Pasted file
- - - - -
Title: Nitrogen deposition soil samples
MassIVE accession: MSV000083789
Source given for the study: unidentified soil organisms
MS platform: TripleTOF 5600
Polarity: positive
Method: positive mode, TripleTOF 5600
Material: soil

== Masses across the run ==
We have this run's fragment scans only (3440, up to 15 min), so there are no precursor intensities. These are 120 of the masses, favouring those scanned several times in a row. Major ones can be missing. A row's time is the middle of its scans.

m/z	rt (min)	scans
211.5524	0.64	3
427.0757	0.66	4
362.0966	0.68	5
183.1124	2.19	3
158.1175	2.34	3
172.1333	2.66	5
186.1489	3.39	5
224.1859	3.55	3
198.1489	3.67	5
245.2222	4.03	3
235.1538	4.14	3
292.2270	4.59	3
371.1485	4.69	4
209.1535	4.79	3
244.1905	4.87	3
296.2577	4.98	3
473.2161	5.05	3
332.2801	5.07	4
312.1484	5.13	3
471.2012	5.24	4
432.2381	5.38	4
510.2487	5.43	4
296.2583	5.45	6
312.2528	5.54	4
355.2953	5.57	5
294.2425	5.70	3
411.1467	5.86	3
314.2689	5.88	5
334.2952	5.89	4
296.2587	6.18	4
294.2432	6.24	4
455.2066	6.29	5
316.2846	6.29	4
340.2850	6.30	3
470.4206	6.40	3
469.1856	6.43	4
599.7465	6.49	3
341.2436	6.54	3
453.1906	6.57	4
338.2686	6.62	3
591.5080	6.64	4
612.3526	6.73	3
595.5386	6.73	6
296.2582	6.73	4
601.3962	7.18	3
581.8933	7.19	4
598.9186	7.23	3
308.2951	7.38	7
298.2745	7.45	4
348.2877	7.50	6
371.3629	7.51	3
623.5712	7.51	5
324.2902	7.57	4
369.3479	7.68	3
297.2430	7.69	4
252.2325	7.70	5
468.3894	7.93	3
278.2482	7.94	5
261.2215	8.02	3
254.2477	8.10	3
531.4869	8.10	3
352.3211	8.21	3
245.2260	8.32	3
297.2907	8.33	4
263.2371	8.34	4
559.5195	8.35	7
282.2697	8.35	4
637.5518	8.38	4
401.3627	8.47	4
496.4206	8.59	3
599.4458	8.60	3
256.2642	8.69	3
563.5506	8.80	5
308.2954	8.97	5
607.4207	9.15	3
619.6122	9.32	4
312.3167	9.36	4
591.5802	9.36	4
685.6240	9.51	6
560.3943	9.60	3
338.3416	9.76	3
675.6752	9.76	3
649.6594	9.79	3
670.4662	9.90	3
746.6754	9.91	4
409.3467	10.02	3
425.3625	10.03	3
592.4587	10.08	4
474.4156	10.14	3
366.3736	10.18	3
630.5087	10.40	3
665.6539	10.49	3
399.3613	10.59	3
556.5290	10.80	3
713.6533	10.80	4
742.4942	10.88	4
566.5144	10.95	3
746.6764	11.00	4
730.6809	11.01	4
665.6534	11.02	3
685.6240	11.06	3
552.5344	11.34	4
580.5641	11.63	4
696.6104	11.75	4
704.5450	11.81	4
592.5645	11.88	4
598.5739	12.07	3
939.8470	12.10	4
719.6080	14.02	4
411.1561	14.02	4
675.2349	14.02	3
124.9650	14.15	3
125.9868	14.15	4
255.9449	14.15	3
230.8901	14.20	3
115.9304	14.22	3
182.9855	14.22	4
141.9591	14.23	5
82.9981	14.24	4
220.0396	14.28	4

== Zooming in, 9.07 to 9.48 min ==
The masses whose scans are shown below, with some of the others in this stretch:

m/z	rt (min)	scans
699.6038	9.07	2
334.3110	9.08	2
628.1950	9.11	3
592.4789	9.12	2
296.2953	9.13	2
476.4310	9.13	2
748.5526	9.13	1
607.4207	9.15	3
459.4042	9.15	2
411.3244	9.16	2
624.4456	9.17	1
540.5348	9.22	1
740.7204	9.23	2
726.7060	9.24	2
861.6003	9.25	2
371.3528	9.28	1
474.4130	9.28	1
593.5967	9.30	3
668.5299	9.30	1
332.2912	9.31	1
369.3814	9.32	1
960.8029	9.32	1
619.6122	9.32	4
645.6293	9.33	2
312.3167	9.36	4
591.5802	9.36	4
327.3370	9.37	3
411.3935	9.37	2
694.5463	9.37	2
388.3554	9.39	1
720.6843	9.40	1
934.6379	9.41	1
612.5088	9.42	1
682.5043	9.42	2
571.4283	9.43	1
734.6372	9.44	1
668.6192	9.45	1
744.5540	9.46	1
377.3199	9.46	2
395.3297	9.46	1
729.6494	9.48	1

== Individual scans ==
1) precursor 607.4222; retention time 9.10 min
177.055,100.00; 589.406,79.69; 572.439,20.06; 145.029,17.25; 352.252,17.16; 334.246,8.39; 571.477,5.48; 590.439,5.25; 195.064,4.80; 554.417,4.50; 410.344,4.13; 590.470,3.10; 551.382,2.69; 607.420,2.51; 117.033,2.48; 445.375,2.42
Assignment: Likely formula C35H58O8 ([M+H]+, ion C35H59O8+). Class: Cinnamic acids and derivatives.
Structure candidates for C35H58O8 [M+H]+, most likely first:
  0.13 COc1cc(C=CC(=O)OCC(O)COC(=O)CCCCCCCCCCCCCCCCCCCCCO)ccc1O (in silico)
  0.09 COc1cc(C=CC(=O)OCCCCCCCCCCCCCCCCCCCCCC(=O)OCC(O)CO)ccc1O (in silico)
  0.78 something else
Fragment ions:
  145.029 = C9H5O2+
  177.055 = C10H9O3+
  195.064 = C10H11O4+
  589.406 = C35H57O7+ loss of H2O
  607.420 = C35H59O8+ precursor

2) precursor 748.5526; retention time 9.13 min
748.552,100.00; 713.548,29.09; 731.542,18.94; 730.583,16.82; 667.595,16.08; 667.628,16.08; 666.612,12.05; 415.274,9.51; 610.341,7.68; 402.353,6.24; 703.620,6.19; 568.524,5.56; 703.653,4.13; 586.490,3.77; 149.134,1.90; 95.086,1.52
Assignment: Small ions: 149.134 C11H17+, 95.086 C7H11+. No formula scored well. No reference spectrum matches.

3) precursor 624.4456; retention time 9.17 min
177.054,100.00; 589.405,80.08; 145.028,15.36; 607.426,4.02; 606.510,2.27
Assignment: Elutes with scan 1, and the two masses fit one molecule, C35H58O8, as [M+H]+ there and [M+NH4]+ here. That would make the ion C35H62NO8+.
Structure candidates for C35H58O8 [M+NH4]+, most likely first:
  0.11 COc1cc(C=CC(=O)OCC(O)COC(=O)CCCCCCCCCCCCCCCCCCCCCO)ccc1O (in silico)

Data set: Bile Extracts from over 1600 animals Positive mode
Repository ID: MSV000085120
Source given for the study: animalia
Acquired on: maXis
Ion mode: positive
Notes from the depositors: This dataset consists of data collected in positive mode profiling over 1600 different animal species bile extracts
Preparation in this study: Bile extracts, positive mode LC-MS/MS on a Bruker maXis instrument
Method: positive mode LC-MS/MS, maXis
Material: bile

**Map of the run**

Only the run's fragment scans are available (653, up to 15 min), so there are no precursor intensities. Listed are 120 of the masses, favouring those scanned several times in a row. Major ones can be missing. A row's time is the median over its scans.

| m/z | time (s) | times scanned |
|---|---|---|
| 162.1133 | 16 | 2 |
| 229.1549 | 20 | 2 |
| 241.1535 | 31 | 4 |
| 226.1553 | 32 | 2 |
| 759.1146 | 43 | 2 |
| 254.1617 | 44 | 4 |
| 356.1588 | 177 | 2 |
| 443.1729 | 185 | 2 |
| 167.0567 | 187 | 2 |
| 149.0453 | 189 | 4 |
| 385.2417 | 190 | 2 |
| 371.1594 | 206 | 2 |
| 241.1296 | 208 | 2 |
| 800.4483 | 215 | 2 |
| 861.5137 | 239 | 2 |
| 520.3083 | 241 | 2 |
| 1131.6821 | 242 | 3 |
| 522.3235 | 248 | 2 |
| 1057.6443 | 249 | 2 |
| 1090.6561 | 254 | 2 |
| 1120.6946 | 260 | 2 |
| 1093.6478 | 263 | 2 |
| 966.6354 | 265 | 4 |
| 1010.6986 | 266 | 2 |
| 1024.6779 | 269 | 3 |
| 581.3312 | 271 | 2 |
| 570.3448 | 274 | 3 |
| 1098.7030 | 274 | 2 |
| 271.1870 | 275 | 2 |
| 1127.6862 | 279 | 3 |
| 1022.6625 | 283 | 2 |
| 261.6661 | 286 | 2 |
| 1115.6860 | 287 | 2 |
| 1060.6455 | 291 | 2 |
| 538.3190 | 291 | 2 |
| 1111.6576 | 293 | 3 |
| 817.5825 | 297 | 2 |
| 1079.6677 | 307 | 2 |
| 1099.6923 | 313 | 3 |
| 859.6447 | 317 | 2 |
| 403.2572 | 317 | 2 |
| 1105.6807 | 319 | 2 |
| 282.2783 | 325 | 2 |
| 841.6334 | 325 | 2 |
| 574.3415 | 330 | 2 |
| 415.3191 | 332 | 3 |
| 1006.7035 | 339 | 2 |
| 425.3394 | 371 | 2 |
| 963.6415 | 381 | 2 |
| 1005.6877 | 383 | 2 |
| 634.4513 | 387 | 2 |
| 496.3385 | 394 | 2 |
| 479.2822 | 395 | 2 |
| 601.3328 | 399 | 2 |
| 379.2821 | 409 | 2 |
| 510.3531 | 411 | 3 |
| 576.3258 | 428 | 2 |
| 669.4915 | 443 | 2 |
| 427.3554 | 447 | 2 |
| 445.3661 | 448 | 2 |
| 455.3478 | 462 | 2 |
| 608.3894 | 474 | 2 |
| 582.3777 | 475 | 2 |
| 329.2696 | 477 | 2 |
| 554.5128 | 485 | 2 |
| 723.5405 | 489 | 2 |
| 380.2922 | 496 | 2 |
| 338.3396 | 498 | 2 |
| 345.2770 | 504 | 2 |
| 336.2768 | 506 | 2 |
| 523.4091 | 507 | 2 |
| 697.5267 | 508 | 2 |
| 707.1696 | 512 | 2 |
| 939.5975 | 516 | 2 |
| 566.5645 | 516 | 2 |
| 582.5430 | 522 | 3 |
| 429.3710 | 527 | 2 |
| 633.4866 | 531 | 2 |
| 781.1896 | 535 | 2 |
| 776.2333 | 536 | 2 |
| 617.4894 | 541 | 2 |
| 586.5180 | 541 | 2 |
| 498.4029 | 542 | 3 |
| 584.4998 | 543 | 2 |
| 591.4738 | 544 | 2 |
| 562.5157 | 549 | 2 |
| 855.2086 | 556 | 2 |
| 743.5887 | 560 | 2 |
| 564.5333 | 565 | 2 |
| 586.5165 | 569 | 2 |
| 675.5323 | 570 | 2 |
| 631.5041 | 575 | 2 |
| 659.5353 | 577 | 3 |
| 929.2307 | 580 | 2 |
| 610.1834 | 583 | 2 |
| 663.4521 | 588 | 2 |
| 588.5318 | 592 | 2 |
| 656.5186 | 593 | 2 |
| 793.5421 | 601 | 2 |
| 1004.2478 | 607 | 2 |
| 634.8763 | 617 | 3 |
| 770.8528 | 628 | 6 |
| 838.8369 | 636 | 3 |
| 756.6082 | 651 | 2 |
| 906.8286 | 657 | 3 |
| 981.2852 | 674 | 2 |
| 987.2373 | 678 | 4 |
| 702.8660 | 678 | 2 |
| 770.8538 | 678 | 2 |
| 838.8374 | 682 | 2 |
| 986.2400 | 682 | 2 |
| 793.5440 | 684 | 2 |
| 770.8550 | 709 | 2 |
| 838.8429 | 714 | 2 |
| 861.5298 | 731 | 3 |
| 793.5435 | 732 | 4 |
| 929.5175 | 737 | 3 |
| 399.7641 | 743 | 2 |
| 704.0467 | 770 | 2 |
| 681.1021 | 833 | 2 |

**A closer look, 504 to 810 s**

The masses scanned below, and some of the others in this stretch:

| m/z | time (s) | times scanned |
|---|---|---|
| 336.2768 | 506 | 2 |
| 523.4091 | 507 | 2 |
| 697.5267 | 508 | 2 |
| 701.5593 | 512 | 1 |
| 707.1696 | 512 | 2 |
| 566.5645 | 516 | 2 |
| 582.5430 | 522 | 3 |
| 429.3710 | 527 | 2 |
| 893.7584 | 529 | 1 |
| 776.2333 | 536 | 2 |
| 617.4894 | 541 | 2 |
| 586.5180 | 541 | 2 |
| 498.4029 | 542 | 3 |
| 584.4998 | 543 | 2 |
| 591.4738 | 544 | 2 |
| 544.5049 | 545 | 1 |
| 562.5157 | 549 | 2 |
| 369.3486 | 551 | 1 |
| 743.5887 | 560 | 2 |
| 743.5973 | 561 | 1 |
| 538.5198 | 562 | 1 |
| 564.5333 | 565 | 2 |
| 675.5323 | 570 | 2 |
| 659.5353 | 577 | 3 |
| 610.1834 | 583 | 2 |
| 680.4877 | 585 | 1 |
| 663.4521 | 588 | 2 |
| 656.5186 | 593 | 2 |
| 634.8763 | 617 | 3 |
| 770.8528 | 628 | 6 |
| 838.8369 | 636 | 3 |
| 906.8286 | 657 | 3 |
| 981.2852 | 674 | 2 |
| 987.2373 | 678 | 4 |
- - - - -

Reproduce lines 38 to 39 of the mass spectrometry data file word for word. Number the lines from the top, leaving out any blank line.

314.2689	5.88	5
334.2952	5.89	4